Olson has found that no matter the political party, politicians in the White House have been consistently aware of the potential dangers of carbon dioxide emissions. She asserts every president knew burning of fossil fuels was causing global warming, adding that the U.S. government, at the highest levels, was regularly briefed by the scientific and national security communities on the severity of climate change. Olson marvels that this body of evidence is by far “the most compelling she’s ever had, in any case she’s litigated, in over 20 years.”
In a nutshell, Juliana versus the United States claims the executive and legislative branches have proven incapable of dealing with the looming threat of climate change. It argues the government has failed in its obligation to protect the nation’s air, water, forests, and coastlines. It petitions the federal courts to intervene and force the government to come up with a plan that would wean the country off fossil fuels by 2050.
Juliana versus the United States — The Backlash
It’s no surprise then, given the gravity of the case, that the Trump administration has done everything in its power to keep the trial from moving forward. They have appealed Judge Aiken’s decision three times to the California higher court, and twice to the Supreme Court, failing every time.
Olson attests the current administration would be unable to combat the huge body of evidence compiled, which is why they’re resisting trial. She notes that in a courtroom, under oath, “facts are facts … and ‘alternative facts’ are perjury.” Essentially, a president’s climate-change-denial tweets “won’t hold up in a court of law.”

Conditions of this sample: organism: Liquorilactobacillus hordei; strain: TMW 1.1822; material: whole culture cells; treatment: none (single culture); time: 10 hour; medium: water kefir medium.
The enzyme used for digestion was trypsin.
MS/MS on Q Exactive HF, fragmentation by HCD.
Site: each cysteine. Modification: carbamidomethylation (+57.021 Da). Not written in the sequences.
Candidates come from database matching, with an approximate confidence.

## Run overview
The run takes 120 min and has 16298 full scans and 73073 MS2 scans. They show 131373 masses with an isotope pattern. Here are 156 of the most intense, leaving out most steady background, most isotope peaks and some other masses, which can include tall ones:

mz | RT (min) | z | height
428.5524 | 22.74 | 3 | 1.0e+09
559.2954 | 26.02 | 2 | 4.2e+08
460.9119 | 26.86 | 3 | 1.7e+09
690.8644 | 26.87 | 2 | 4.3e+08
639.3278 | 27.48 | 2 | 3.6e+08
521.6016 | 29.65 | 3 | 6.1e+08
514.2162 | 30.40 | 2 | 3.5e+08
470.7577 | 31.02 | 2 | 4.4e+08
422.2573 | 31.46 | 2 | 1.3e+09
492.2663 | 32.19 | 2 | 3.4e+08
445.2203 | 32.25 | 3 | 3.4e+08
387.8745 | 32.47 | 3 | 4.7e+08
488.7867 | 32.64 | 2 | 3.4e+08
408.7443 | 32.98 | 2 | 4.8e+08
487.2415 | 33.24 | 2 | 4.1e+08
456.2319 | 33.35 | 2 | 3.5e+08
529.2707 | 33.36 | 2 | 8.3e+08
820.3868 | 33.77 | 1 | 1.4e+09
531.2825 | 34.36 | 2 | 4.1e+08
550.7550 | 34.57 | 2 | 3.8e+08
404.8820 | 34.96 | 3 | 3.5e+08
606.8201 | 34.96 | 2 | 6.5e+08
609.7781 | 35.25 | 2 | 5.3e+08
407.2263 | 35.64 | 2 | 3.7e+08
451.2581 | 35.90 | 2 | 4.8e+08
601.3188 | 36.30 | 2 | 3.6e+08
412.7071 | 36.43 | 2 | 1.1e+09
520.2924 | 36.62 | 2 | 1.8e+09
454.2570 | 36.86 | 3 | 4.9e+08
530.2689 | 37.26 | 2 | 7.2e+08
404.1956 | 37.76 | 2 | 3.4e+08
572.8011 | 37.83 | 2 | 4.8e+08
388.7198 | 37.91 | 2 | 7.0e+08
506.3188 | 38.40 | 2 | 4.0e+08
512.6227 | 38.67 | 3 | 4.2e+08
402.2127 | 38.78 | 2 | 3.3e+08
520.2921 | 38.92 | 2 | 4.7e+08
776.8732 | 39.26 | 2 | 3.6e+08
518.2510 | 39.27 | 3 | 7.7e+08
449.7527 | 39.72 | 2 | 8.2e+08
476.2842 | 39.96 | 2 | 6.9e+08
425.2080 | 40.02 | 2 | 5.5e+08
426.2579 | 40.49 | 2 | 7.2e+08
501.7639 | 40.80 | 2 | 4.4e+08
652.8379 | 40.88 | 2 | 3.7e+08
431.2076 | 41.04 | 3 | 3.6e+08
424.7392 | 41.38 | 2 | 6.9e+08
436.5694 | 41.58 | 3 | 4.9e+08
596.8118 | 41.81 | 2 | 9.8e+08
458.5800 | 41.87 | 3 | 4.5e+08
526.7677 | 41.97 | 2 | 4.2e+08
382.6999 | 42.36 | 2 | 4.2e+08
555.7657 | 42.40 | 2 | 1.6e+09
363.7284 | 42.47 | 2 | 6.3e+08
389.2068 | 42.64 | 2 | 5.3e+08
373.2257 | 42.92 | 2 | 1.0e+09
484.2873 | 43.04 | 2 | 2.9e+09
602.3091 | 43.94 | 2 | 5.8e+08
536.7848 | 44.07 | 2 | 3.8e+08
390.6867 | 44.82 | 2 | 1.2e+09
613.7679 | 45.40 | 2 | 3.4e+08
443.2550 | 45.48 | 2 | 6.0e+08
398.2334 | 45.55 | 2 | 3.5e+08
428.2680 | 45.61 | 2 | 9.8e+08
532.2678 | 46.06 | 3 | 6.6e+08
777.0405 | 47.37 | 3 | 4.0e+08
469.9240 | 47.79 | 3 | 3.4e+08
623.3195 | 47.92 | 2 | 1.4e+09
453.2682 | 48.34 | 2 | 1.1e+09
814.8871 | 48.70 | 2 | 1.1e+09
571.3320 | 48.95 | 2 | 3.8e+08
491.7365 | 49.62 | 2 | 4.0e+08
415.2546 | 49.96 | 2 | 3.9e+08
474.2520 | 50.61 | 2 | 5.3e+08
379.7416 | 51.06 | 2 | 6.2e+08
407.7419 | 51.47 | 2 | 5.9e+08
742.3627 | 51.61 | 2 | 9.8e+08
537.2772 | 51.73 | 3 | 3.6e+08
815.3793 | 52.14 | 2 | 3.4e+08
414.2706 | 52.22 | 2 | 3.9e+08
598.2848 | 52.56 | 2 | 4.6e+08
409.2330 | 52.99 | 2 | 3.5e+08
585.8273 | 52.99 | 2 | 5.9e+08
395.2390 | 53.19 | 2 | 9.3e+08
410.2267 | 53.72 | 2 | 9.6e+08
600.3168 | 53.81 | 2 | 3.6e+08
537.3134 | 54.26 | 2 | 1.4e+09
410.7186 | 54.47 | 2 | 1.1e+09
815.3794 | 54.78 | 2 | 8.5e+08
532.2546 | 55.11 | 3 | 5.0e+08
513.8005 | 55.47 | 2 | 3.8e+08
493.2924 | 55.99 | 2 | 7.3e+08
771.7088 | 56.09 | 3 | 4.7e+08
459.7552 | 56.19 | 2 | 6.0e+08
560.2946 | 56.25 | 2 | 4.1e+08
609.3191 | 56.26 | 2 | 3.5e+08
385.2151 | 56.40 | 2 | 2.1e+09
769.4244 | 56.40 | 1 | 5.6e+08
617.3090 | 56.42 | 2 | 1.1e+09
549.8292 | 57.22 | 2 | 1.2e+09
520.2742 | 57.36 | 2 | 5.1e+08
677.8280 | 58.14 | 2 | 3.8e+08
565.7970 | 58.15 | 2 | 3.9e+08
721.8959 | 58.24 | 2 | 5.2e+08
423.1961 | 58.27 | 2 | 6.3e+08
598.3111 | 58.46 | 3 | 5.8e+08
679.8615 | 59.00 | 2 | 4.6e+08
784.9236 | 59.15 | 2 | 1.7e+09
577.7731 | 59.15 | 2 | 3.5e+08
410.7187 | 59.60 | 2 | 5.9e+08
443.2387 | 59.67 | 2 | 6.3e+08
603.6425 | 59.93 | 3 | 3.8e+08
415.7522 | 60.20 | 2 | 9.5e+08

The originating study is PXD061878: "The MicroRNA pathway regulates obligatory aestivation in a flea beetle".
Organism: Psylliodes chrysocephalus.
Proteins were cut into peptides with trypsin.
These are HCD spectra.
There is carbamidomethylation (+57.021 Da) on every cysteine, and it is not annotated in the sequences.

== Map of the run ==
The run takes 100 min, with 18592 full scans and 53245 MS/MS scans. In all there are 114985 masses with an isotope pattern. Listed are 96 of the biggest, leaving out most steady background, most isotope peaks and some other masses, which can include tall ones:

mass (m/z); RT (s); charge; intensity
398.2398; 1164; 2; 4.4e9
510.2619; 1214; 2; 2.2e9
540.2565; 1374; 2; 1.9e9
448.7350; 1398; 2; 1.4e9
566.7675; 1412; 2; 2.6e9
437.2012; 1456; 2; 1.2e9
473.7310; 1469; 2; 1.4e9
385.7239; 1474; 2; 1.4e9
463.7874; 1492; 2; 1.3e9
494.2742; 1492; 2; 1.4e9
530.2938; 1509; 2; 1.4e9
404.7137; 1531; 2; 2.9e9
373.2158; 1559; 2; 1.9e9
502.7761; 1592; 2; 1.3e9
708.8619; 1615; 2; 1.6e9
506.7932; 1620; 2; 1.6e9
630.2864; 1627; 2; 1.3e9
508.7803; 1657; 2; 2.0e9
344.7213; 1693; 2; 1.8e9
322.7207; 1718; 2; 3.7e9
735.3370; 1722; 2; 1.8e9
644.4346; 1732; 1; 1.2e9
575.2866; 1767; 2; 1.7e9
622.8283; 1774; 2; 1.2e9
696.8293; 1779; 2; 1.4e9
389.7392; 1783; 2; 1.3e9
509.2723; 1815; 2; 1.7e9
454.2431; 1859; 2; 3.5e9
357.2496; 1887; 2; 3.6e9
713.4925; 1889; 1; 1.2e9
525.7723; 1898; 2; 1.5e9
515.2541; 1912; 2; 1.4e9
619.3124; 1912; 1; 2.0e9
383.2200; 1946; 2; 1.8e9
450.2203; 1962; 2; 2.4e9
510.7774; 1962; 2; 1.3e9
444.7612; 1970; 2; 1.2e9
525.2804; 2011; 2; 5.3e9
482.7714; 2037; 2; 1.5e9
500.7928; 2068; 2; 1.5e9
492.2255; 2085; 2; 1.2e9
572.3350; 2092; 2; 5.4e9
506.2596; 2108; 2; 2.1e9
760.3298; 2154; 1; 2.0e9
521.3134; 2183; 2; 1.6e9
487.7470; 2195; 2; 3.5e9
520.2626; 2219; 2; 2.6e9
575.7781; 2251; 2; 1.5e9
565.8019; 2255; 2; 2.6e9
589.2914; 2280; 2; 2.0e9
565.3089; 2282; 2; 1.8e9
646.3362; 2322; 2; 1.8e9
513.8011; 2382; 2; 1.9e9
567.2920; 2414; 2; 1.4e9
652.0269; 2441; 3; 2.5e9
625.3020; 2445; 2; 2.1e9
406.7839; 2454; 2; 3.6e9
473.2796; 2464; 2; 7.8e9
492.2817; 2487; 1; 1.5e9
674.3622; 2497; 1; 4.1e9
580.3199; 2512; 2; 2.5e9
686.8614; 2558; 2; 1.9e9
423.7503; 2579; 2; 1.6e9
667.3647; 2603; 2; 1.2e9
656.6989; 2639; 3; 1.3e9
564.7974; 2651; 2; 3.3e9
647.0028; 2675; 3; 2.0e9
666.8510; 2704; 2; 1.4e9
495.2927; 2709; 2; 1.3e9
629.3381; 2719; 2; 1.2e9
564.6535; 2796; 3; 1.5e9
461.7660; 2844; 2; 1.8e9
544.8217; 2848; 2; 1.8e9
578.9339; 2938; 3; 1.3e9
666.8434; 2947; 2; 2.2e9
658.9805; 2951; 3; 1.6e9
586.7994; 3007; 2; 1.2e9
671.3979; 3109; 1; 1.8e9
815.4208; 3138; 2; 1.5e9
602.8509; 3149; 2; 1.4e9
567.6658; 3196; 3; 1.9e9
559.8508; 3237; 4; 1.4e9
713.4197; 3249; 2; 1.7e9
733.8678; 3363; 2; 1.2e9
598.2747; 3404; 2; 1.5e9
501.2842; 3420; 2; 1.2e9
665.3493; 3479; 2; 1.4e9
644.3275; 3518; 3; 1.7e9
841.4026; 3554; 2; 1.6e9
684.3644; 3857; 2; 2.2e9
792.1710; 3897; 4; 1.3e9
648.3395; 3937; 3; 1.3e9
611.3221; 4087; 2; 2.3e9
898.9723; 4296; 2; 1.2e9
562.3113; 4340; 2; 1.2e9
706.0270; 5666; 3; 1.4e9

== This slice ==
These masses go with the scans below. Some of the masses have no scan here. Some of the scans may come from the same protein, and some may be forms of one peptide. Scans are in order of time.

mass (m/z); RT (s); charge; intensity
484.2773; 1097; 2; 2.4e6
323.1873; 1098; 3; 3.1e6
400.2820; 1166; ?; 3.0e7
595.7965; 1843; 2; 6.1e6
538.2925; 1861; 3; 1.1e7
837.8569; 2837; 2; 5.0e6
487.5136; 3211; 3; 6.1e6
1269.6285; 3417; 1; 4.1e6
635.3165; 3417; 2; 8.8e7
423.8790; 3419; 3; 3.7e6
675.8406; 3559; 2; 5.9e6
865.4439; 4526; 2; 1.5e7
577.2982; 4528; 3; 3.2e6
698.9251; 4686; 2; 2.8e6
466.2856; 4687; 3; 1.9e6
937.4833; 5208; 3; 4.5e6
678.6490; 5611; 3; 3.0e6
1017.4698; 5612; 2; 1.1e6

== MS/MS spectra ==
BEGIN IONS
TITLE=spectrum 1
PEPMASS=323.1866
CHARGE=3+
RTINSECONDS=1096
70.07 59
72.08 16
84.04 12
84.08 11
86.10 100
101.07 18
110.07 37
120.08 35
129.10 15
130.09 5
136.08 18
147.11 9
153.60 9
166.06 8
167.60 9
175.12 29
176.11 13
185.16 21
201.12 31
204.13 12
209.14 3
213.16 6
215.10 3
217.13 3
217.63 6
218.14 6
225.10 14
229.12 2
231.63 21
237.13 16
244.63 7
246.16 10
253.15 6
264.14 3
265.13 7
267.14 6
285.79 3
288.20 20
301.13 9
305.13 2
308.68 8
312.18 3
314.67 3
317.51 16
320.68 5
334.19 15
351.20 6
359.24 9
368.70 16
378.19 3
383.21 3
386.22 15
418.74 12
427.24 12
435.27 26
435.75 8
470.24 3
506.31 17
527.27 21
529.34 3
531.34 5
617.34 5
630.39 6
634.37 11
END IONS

The Justice Department has called the lawsuit “unprecedented, misguided, and unconstitutional” and denies responsibility for climate change. But Olson argues even though the US government doesn’t directly produce carbon dioxide, they’re actively subsidizing and deregulating the fossil fuel industry and allowing fossil fuels to be extracted from public lands. Because of the American government’s decisions, the US is now the largest oil and gas producer in the world.
In one of the most impactful rejections of the government’s attempts to dismiss the case, US District Judge Ann Aiken wrote in an official statement: “Exercising my reasoned judgment, I have no doubt that the right to a climate system capable of sustaining human life is fundamental to a free and ordered society.”
Federal courts have never before recognized a constitutional right to a stable climate, which is why UCLA Professor of Environmental Law Ann Carlson praises Judge Aiken for her claim that it’s not radical to ask the government to protect the health, lives, and property of the nation’s kids.
Carlson says, “Look, if you can’t have your life protected by government policies that save the planet, then what’s the point of having a constitution?” She adds that if the plaintiffs won, the effects would be massive, pulling the federal government out of subsidizing fossil fuels, and into a process of starting to limit greenhouse gas emissions.
Yes, it’s not just the fault of the US — there are several other nations with impactful fossil fuel industries — but this country is responsible for 25% of the carbon dioxide that has accumulated in Earth’s atmosphere. Given the size and potential harm of the United States’ impact on the planet, this case is not only compelling, but urgent. Using kids to demonstrate the future effects of climate change is a smart publicity move, and the young plaintiffs are showing that global warming is a real, imminent threat for them and their families.
Juliana versus the United States is making it clear that kids have a stake in their country and their planet, and will continue fighting for their rights to a sustainable future.